CROATIA CLEARED FOR EU MEMBERSHIP IN 2013
Commission President Jose Manuel Barroso said he would recommend EU nations wrap up talks and prepare to greet Croatia as the 28th member state.
Talks on reforming the Croatian judiciary, a very sensitive area, had been successful, Mr Barroso said.
Croatia will be the second ex-Yugoslav country after Slovenia to join.
“The European Commission has just proposed… to close the last four chapters in the accession negotiations with Croatia,” Mr Barroso said in a statement.
“Today is a historic day for Croatia and the European Union.”
Mr Barroso described the move as “a signal to the rest of south-eastern Europe”.
“I… hope that Croatia's progress is an inspiration to our other partners to reinvigorate their reform efforts and to deliver to the benefit of their people.”
Two other countries of the former Yugoslav federation, Montenegro and Macedonia, are currently candidates for membership.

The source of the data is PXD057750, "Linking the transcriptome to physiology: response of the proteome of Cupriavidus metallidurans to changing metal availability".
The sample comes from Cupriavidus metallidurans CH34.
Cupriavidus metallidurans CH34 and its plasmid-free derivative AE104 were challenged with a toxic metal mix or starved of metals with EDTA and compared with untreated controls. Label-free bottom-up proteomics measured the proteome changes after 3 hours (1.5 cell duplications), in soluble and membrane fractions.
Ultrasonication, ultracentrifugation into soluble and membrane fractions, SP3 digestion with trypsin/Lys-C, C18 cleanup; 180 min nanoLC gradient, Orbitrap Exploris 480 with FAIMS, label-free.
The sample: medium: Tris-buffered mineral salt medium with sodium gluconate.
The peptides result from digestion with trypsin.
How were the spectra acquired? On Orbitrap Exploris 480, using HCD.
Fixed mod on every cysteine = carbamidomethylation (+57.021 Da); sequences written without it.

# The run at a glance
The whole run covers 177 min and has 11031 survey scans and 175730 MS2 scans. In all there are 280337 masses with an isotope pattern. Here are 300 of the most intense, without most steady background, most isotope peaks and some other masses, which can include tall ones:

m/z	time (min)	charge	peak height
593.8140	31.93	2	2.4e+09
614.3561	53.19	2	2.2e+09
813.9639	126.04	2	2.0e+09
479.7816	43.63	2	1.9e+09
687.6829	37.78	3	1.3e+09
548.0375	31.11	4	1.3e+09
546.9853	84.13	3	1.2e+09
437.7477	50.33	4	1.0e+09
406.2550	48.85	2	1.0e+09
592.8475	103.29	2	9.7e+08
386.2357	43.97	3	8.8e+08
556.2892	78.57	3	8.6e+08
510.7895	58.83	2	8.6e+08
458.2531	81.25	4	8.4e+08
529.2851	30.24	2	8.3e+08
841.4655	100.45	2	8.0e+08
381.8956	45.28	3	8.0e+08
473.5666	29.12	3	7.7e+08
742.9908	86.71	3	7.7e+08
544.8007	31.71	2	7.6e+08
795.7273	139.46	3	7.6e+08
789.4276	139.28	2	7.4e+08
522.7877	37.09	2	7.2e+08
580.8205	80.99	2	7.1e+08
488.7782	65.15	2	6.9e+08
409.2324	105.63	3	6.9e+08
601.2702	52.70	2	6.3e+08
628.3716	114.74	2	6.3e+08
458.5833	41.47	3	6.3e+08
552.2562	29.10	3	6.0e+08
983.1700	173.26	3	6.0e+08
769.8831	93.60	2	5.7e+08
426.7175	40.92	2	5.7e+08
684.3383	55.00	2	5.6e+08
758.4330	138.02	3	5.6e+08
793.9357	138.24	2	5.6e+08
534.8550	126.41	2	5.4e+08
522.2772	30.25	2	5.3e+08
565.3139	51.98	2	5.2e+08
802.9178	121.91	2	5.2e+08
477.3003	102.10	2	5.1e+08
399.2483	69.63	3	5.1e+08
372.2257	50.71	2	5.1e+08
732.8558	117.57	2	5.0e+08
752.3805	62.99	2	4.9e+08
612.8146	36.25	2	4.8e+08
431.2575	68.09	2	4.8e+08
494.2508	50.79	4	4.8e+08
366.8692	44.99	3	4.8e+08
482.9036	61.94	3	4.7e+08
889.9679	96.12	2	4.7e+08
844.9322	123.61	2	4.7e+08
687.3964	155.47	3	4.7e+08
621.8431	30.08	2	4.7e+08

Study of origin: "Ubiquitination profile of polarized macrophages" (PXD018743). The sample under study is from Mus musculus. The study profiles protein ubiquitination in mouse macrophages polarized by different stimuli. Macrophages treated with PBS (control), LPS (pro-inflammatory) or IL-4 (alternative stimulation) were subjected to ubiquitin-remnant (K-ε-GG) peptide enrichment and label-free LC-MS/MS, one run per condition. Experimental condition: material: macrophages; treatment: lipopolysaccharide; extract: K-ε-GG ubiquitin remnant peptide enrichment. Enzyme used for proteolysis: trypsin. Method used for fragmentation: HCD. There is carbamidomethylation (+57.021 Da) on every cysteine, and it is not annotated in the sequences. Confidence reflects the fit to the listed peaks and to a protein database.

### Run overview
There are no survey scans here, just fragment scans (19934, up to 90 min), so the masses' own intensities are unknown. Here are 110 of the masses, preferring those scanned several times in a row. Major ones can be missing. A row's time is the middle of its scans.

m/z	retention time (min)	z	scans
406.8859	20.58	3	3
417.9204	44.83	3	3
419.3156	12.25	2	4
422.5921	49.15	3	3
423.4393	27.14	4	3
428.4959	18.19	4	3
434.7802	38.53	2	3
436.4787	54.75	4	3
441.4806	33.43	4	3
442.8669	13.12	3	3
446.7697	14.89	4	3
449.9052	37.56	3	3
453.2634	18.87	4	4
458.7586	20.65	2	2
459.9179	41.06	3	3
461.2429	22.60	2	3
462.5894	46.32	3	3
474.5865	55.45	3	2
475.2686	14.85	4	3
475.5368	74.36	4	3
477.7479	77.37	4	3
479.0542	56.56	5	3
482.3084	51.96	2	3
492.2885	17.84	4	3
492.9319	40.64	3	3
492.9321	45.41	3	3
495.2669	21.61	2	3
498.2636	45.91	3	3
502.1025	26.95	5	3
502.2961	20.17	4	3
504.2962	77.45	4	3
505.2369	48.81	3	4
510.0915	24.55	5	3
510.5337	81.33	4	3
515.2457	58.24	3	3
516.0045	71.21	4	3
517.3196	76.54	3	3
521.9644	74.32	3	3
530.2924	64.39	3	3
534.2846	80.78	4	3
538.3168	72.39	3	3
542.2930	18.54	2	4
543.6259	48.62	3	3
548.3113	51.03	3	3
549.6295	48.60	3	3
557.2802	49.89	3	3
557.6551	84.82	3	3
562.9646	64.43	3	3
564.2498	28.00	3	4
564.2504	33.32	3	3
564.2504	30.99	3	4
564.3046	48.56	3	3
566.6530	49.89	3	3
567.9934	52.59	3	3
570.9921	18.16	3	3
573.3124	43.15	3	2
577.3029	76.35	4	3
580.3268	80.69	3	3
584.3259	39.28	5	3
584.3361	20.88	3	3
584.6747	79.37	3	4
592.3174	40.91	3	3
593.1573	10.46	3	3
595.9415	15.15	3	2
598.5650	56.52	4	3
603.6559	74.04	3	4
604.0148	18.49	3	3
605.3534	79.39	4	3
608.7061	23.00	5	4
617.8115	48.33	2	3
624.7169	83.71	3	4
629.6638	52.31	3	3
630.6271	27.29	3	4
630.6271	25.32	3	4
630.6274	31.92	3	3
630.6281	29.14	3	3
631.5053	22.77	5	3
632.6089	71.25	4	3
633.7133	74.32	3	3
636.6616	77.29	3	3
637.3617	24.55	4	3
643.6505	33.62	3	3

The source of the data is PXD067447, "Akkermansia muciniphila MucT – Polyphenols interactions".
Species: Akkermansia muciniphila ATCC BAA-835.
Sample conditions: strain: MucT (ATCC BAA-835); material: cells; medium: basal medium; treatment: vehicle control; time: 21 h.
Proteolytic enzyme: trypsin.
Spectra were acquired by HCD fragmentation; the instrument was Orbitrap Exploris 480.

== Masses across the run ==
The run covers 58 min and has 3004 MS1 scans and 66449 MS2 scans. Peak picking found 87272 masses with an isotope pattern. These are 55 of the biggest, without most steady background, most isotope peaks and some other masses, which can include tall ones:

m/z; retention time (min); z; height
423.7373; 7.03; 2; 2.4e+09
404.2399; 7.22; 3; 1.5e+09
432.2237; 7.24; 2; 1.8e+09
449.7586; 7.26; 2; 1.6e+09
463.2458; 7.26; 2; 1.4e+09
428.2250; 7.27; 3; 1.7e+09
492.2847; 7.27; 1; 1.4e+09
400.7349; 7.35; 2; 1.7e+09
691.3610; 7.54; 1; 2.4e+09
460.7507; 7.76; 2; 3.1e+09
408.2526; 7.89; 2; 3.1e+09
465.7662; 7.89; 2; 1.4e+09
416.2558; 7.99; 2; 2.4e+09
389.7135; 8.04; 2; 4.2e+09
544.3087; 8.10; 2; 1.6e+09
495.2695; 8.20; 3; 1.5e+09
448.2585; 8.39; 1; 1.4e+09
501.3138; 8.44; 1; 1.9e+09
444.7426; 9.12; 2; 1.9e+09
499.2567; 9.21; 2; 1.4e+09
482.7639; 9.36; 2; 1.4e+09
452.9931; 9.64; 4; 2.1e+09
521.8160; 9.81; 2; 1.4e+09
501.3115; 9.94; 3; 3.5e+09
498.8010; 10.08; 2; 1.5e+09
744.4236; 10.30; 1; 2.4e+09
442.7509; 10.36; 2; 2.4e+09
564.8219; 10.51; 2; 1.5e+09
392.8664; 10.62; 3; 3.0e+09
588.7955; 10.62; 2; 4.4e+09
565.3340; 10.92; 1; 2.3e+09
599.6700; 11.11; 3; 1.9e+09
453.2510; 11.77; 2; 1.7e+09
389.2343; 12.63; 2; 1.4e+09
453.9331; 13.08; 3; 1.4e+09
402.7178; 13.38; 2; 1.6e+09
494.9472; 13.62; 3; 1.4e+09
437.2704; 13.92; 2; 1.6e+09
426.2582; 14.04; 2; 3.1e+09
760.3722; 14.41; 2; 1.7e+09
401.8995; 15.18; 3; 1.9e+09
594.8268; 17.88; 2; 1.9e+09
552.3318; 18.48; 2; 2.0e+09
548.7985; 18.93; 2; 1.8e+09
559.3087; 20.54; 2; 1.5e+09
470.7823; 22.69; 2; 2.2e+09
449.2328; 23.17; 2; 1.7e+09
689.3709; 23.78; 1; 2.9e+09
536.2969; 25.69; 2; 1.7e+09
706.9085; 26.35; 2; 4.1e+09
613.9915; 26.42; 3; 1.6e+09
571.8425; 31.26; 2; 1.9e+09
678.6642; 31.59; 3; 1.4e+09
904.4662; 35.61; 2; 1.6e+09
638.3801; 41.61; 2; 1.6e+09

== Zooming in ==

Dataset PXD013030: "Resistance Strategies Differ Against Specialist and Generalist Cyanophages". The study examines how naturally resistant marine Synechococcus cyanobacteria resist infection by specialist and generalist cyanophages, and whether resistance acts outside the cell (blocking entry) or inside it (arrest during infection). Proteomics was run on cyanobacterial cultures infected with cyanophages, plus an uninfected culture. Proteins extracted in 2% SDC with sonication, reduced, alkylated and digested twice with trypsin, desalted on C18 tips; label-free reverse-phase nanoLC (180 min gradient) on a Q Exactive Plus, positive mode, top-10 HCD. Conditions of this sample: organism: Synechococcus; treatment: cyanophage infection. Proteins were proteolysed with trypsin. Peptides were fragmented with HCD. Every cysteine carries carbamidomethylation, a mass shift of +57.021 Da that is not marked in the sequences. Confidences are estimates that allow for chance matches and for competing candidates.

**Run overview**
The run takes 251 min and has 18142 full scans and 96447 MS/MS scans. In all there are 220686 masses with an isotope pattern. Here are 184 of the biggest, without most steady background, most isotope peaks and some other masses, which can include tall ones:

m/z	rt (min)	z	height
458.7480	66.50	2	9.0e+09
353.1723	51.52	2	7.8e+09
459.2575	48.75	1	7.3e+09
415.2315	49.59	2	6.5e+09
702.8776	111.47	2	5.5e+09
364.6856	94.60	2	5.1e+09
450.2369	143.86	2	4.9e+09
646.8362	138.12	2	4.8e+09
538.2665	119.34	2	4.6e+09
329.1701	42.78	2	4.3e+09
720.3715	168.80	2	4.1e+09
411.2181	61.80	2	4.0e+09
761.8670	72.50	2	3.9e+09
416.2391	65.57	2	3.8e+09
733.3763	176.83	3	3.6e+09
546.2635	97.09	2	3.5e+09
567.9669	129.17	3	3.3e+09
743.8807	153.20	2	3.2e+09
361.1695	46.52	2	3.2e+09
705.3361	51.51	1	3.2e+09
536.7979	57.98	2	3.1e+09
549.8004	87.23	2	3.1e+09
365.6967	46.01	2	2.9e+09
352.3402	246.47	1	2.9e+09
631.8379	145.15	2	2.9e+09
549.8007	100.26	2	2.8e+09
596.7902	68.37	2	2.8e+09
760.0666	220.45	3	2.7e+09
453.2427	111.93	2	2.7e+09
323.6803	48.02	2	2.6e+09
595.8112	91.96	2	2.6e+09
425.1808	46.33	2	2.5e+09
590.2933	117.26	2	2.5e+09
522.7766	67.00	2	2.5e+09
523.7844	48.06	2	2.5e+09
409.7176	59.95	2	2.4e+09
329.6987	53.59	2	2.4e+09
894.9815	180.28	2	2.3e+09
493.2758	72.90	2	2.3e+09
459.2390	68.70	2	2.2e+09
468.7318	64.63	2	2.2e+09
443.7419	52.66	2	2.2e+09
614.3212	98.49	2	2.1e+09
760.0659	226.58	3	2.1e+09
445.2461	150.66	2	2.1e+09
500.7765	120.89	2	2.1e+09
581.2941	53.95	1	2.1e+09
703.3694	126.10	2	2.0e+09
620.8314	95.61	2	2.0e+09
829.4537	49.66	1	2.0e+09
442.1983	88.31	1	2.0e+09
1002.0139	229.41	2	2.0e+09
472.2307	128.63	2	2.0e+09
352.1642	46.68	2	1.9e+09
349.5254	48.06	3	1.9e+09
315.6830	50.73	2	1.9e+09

Serbia is expected to start membership talks next year, after the arrest last month of former Bosnian Serb army chief Ratko Mladic on war crimes charges removed the biggest obstacle Belgrade faced to joining the EU.
The four outstanding chapters in Croatia's talks included the judiciary and competition issues.
Correspondents say judicial issues are especially sensitive because the last EU countries to join – Bulgaria and Romania in 2007 – failed to meet full EU standards in that area.
The EU imposed a monitoring mechanism on them to deal with the shortcomings.
Croatia applied for EU membership in 2003 and formal negotiations began in 2005.
But the BBC's Mark Lowen, reporting from Zagreb, says progress was marred by initially sluggish co-operation with the UN War Crimes Tribunal in the Hague, as government officials appeared slow to hand over documents relating to the 1990s war of independence.
Corruption and organised crime have also dented the country's image, he adds.
EU leaders are expected to approve Croatia's accession at a summit on 23-24 June.